It’s time to re-adopt the personal protection and separation measures that were taken in March and April to have a change at reversing the epidemic growth, she said.
Tam said that with minimal controls—which is not Canada’s current reality— the epidemic in Canada is capable of surging into a “very sharp and intense peak” because most Canadians don’t have immunity to the virus.
“This surge could overwhelm our health system capacity and significantly impact social and economic systems as well,” she said.
As of the latest round of pandemic projections released last month, Canada’s top public health officials said they are were preparing for a fall peak of COVID-19 cases, and that there would likely be localized outbreaks until at least January 2022.
Tuesday’s data shows that the spread of the virus is accelerating nationally, but unevenly across Canada, with the Atlantic bubble not seeing the same surge in cases as other provinces are.
Hospitalizations lag behind increases in reported cases but show early signs of increase, while COVID-19-related deaths remain low. The latest data also show that there are outbreaks now being reported in a greater number of settings, including as a result of private gatherings, as well as in long-term care homes and schools.
The August modelling showed the rate of infections has hit young adults between the ages of 20 and 39 the hardest since June. This continues to be the case, as shown in Tuesday’s figures, prompting a specific plea from Canada’s top public health officer to young people to act responsibly.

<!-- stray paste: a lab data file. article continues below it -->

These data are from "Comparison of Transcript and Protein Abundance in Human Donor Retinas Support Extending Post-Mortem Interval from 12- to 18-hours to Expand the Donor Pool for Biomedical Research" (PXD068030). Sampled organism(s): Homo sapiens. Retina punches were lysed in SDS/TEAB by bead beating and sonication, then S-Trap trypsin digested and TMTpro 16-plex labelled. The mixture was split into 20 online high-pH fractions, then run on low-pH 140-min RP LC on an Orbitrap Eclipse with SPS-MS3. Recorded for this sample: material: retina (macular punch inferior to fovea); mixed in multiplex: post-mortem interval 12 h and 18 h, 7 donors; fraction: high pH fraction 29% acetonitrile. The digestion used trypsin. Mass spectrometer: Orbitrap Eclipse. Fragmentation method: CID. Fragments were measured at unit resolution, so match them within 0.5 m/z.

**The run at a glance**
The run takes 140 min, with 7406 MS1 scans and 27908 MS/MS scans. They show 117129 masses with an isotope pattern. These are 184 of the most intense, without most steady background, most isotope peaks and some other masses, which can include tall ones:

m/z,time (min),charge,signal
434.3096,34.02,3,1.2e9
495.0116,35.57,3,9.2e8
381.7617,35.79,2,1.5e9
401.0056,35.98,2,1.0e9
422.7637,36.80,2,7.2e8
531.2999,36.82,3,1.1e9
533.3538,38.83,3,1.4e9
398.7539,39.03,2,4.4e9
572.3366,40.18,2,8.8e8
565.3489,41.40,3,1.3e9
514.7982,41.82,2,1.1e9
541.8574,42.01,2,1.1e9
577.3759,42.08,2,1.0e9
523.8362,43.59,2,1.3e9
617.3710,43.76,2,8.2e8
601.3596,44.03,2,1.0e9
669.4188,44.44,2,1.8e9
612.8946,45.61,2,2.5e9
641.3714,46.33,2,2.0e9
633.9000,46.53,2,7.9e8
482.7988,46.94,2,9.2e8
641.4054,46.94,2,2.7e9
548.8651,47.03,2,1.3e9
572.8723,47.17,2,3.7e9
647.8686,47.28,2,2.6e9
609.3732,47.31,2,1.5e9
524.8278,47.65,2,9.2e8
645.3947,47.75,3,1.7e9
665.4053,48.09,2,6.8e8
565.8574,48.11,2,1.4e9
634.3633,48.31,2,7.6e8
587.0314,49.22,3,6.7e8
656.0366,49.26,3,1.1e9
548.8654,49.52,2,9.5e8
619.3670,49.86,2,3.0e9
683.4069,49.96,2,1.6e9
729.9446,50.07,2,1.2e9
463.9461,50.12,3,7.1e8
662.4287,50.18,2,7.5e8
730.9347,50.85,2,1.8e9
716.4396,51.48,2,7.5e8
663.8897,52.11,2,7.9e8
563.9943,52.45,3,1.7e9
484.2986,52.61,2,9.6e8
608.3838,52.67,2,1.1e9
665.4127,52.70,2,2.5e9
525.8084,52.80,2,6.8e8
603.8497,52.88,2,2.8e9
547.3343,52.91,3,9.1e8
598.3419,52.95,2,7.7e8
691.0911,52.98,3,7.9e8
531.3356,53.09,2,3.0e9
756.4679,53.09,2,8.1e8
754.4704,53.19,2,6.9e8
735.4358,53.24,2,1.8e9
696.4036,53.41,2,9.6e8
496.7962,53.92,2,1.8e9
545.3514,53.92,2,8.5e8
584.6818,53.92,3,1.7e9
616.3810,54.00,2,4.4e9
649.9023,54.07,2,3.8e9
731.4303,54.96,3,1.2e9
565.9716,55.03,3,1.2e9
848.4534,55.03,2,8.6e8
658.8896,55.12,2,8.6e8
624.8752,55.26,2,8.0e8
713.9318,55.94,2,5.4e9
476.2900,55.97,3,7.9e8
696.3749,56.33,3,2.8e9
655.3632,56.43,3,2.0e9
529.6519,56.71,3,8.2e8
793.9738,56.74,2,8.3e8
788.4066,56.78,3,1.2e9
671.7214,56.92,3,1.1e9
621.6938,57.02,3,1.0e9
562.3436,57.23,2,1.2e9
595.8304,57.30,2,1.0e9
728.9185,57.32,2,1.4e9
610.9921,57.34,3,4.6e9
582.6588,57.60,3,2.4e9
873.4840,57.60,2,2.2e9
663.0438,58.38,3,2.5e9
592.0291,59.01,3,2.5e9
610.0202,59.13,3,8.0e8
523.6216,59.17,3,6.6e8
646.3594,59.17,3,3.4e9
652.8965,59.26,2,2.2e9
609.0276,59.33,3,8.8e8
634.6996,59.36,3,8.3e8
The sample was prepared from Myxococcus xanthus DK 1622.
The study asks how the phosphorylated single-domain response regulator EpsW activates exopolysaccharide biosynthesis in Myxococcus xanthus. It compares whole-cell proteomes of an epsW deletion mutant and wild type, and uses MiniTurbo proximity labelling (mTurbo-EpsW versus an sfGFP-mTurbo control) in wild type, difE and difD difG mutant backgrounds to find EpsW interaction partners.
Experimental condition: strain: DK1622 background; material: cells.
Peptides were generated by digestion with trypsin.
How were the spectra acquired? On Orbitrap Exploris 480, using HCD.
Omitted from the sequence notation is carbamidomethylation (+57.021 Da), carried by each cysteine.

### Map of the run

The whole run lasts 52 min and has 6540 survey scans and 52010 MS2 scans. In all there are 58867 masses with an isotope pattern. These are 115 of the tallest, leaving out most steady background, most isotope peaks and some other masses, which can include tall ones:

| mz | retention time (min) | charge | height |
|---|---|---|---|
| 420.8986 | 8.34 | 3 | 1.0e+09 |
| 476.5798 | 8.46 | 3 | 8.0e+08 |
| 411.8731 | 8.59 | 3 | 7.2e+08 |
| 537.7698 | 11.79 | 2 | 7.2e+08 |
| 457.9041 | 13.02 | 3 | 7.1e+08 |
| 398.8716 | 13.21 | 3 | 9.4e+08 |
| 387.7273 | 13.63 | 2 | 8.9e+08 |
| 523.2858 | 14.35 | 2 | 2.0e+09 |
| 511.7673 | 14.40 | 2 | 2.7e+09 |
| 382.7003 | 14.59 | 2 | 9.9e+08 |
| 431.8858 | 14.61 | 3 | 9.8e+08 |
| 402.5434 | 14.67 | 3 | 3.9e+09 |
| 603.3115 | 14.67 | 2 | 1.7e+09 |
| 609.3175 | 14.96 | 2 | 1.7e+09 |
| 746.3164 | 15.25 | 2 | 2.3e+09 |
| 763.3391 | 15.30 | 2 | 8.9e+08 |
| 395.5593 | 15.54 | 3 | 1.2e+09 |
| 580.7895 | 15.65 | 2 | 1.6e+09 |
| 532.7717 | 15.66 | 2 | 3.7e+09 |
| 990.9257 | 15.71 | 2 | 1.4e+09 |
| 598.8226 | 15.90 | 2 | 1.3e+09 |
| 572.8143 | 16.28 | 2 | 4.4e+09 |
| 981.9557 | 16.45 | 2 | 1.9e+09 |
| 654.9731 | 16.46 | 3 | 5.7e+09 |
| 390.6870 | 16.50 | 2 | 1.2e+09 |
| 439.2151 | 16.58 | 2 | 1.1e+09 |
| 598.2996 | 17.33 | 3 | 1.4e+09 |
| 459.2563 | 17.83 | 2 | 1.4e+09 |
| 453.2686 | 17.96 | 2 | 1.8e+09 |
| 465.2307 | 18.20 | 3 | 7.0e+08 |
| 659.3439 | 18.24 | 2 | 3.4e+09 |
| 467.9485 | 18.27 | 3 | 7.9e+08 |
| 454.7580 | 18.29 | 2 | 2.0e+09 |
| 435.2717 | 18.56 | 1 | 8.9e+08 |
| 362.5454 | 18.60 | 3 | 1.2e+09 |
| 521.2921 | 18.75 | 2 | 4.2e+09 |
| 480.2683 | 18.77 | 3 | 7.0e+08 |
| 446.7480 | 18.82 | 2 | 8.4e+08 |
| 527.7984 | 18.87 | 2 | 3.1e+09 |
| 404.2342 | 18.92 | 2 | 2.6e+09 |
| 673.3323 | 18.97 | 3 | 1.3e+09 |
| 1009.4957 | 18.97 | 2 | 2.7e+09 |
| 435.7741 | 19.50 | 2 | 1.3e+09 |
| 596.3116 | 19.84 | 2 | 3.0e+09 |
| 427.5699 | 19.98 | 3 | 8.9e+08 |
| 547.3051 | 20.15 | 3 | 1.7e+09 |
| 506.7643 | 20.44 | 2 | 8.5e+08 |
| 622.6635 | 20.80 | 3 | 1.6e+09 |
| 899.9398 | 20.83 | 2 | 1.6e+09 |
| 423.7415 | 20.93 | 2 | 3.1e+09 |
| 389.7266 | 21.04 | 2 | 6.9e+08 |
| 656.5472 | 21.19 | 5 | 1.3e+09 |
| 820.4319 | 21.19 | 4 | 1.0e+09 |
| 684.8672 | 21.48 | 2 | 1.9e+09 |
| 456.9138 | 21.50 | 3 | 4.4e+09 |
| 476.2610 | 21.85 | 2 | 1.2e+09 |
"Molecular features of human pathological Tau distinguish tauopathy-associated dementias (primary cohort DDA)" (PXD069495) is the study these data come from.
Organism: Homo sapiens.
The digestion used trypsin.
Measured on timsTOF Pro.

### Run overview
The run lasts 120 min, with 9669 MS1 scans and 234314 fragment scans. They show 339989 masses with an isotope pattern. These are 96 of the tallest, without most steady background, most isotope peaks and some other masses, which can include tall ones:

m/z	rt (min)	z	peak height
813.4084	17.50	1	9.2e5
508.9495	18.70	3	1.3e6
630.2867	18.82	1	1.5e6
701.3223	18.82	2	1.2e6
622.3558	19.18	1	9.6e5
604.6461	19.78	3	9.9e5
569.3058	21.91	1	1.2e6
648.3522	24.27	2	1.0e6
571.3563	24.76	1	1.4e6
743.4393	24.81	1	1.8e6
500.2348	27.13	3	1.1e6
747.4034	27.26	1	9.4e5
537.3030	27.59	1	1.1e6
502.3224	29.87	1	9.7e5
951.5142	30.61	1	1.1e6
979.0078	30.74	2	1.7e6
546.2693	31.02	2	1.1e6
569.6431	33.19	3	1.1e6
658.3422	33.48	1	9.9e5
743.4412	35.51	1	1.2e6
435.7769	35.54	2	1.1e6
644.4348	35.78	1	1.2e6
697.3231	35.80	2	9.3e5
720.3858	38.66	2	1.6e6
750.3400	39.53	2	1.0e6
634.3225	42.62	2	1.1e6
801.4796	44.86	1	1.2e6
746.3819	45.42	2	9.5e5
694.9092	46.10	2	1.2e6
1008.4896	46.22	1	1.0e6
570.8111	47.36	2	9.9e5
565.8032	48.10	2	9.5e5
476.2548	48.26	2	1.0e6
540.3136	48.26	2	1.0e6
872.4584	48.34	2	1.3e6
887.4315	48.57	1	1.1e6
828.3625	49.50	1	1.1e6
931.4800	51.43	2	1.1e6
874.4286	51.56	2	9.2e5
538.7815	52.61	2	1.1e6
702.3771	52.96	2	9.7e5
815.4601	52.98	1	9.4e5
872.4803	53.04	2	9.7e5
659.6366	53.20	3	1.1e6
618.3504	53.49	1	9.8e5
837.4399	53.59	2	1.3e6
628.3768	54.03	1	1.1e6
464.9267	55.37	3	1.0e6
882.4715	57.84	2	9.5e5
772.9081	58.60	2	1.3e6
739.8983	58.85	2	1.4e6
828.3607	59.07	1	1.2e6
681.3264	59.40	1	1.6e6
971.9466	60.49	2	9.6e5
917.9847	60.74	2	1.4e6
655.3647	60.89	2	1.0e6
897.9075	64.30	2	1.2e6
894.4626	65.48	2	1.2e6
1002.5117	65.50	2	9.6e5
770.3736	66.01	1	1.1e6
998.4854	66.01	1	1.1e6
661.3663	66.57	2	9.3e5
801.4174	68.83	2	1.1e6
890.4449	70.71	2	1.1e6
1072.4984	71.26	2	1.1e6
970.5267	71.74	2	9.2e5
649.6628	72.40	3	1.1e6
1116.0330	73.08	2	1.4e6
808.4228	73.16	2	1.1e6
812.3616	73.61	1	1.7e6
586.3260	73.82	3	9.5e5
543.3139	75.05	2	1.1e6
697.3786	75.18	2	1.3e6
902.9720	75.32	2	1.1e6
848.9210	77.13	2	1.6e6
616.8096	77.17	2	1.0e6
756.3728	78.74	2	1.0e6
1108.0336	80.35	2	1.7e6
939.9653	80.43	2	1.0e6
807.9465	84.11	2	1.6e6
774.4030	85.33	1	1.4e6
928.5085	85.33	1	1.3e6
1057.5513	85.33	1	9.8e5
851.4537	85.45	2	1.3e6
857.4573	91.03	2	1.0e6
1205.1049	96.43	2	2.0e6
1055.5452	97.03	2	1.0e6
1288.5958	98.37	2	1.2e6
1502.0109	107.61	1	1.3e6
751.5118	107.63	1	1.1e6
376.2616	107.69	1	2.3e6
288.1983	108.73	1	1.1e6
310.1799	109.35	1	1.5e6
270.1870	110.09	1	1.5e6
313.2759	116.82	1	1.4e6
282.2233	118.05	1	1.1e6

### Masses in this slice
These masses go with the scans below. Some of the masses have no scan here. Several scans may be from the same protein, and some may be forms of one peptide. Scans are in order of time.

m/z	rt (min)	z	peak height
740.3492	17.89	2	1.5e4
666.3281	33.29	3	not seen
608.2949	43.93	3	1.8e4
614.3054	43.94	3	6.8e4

Tam said then that her team was preparing for a scenario “several times worse” than the first wave, but was confident that Canada is more prepared than in March to handle another surge.
It was during April’s briefing on modeling that showed that Canadians had initially flattened the curve in many regions of Canada, which set off a cascade of easing of measures in many parts of the country that allowed for many businesses and workplaces to reopen and for social gathering sizes to increase.
Now, some regions are pulling back on what’s allowed and increasing their alert levels, in an effort to slow the spread, a move Tam said is necessary.
She stopped short of classifying the current uptick in cases as a second wave, saying that Canada is “riding this pandemic” like ski mogul hills, and it’s too early to say whether the rates of cases being reported now are the start of a huge increase or just one bump along the road.
Though, the new figures indicate that as has been the experience in other countries, a second COVID-19 resurgence can exceed the initial wave.
“The challenge we face now is to stay the course, no matter how weary we may feel. We have done this before, we know what works, and we know we can work together to get this done,” Tam said.